Surprisingly enough, the Broken Spoke originated simply as a cafe with gingham-covered picnic tables, jukeboxes, serving country classics, like chicken fried steak and fried okra, and cheap drinks. However, after customers “started dancing to music from the jukebox, White moved the pool tables and added more room”, thus instituting the honky-tonk dance hall we all know and love. The Broken Spoke became a monumental venue during the ‘60s for country and folk artists across the nation, with bands such as Bob Wills & the Texas Playboys, Asleep at the Wheel, George Strait and a plethora of other well-known country/folk acts. During the ‘70s, The Broken spoke acted as a sort of haven, not only for up and coming local music acts, but also folk singers on the fringe of mainstream country music, like Willie Nelson and Kris Kristofferson. Willie Nelson played at the Broken Spoke well before his career matured, and still considers it his go-to bar when in Austin. Consequently, The Broken Spoke remains one of the only true honky-tonk dance halls in Texas, and will hopefully stay that way. White claims that “[he] can stay here as long as [he] want[s] to and if anything ever happened to [him or his wife], [his] daughters Ginny and Terri are here also.” Despite the inevitable gentrification of South Lamar, White’s bar continues to thrive as a casual, country dance hall amongst the grandiose apartments, new restaurants and shops constantly being constructed, famously stating “The Broken Spoke ain’t fancy, but it sure is country”. Owner James White himself is an historical figure, making appearances in his signature button down, cowboy boots and hat on weekend nights. He aims to keep The Broken Spoke a two-stepping staple in Austin, even with the influx of population and continual growth of businesses, with help from sympathizing Austinites. Real estate agent Ty Puckett has lived in Austin since the ‘60s and claims he has “been here 40 years and seen too many great spots that made Austin Austin get torn down”. He has worked directly with White, as well as encouraging the company for whom he works, Transwestern, in hopes of salvaging the last remaining semblances of old, hippie Austin.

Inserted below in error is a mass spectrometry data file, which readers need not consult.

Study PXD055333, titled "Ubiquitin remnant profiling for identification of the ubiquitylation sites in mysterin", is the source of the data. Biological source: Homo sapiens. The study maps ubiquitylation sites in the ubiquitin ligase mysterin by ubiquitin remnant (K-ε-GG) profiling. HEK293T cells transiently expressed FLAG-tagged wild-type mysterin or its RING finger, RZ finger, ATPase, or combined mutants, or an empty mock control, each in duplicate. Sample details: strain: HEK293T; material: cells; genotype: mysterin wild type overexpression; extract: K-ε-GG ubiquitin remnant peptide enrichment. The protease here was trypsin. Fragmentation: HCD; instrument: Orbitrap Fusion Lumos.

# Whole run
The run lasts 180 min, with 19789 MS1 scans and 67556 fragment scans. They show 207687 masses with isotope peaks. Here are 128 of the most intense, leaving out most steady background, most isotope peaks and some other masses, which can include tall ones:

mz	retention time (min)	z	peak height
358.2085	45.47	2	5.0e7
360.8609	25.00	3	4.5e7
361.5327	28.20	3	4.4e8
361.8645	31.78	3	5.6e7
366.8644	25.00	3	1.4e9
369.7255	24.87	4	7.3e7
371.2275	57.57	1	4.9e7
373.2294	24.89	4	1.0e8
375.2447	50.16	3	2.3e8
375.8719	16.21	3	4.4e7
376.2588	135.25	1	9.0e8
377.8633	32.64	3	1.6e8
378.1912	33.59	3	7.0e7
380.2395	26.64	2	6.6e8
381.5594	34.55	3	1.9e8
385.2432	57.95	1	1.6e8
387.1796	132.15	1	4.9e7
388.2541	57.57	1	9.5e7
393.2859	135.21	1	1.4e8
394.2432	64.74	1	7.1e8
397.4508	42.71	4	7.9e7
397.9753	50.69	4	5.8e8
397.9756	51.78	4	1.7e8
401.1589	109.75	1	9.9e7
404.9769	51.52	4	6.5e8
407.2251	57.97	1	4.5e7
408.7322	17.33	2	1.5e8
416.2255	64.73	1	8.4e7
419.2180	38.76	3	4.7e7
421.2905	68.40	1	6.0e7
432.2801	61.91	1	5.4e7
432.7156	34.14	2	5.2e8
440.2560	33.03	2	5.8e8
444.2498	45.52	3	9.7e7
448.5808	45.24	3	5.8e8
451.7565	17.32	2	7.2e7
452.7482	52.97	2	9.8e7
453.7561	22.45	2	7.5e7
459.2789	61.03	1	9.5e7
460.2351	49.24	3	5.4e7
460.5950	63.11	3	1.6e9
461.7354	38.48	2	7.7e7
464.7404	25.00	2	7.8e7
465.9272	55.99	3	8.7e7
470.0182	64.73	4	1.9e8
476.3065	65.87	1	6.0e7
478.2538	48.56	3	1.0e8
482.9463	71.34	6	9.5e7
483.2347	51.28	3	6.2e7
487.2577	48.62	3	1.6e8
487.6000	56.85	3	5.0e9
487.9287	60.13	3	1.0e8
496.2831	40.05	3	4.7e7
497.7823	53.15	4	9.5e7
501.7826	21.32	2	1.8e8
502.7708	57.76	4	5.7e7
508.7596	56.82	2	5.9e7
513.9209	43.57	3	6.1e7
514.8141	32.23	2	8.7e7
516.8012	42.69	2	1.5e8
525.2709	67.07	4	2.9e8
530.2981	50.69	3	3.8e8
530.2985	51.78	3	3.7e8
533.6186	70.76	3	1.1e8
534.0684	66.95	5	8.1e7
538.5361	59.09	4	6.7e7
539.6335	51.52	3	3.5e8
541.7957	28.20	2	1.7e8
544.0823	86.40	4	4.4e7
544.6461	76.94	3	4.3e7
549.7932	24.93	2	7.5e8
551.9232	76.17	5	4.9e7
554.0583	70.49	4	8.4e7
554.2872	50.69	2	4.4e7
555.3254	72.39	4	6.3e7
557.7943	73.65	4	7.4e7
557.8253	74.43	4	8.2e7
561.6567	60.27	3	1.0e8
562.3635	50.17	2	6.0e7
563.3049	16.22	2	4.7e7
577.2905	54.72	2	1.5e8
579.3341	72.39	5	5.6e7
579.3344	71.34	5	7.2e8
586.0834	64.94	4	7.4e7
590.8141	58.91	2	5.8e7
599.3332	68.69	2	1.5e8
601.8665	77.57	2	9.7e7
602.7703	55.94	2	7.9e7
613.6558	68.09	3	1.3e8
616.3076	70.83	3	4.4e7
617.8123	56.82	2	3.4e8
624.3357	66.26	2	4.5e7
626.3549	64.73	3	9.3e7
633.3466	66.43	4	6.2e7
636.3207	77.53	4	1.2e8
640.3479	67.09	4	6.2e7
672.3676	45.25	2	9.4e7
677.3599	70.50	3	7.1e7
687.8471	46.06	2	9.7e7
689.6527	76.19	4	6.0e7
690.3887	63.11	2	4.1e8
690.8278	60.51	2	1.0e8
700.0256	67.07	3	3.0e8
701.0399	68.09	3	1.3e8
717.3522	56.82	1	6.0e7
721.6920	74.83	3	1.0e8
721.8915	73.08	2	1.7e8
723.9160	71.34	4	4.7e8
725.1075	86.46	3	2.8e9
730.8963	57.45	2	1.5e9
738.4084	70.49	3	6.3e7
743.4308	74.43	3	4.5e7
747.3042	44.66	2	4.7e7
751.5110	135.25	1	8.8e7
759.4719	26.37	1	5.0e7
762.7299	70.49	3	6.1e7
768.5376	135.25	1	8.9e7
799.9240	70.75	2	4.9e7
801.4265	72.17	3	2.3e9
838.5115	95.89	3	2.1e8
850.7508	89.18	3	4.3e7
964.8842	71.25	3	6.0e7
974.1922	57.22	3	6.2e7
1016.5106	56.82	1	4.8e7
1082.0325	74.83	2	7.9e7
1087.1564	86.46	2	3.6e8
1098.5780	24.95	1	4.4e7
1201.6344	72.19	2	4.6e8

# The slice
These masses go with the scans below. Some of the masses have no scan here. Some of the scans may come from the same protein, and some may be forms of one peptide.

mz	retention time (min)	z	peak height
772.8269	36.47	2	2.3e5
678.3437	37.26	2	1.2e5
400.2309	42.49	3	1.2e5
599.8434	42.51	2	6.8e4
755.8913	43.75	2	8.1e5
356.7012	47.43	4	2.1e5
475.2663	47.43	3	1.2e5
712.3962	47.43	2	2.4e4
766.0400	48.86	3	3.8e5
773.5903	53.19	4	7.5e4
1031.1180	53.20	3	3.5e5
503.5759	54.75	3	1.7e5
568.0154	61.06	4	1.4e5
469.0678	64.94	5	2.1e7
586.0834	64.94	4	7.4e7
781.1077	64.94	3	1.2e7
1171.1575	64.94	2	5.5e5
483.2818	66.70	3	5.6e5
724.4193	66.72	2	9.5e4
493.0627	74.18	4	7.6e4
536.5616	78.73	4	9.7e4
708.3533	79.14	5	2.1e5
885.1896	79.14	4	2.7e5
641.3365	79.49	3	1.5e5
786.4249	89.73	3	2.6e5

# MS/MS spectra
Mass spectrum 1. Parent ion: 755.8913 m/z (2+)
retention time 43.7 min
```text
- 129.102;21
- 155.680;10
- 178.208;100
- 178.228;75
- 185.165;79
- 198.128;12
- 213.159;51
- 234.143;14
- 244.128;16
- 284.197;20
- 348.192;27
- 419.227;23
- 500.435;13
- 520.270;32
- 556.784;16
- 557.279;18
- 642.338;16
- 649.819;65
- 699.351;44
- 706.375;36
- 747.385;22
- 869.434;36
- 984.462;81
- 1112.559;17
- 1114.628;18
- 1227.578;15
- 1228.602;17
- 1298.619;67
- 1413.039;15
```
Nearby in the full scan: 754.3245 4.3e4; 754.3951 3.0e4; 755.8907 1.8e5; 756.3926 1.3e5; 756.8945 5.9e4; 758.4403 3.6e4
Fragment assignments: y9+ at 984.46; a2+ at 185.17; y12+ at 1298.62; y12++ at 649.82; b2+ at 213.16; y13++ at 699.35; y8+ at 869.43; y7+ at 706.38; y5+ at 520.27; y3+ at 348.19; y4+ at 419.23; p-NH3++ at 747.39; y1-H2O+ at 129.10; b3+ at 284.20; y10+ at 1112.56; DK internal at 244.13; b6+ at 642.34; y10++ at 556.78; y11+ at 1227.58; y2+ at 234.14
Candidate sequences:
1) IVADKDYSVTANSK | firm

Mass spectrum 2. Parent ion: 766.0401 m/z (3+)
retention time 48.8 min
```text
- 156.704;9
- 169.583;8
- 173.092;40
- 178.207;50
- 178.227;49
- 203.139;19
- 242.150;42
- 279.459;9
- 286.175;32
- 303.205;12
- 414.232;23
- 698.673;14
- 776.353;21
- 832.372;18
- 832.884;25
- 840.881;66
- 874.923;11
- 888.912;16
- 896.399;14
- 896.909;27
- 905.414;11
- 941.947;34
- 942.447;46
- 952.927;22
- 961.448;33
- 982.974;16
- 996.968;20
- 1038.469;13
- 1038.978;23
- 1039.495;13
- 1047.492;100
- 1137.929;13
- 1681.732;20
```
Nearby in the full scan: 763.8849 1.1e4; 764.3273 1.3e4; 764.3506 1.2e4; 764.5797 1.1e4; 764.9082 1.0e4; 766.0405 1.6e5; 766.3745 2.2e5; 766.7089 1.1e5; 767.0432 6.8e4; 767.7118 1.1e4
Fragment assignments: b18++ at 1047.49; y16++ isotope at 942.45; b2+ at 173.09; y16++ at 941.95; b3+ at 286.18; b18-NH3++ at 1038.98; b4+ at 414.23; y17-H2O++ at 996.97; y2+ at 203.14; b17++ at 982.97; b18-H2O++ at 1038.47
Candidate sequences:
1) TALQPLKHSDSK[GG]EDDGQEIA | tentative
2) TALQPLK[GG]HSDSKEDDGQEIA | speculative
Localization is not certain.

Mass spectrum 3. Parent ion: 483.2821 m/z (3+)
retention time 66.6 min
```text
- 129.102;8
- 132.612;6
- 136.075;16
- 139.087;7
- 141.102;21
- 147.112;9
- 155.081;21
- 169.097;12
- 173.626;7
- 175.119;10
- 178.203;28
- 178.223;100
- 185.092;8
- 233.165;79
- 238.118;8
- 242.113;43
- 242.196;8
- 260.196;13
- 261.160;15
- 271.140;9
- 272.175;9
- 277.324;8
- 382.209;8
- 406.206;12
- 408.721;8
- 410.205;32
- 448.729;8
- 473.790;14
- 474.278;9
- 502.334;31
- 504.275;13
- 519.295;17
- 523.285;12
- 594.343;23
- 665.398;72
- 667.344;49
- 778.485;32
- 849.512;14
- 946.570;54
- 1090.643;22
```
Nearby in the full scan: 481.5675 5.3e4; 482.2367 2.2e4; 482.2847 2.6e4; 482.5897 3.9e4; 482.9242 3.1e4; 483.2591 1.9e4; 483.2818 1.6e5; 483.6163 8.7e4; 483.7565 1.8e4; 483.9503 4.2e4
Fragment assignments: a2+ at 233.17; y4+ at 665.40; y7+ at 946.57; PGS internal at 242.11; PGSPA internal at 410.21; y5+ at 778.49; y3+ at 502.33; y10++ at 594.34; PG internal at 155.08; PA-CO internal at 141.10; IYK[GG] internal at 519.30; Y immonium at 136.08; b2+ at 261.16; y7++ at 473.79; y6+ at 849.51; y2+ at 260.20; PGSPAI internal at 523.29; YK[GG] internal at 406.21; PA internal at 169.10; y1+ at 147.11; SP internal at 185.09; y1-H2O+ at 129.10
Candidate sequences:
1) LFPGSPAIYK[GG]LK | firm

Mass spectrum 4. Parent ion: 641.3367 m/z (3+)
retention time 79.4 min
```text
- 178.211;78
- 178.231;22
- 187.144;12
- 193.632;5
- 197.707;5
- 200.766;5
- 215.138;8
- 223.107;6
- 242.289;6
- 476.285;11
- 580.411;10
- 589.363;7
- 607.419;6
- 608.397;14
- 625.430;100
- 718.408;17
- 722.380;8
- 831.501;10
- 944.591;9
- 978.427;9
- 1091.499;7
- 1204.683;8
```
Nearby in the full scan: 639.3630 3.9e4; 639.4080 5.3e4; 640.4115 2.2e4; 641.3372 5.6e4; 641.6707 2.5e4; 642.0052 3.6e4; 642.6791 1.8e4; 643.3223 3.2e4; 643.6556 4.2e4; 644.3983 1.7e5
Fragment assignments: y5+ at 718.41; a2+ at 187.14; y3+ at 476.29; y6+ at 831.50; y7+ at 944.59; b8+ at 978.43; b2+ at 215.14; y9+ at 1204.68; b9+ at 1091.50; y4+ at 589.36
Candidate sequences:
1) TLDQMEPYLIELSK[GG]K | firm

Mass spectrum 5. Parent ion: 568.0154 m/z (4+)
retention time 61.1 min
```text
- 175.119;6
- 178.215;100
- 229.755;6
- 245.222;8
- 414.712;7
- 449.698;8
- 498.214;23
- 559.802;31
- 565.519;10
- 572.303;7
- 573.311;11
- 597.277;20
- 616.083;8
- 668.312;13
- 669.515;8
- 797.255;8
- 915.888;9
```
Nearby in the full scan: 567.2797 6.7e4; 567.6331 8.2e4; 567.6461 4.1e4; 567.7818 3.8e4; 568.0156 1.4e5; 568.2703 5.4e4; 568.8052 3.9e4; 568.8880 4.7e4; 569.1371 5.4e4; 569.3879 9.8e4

The Broken Spoke will hopefully remain an historical site as Austin continues to change culturally, pushing out institutions that had previously defined the city. As drastically as Austin has changed throughout the years, patrons who have been going to the Spoke since the ‘60s claim it has not changed a bit and many compare its historical significance in Texas to the fame of the Alamo. White likes to tell a story about Texas legend, Davy Crockett: yeah, old Davy came through here on his way to fight at the Alamo and he liked what he saw. He said, 'James, don't change a thing 'til I get back.'Well poor ole Davy never made it back so we ain't changing nothin! Remember The Broken Spoke!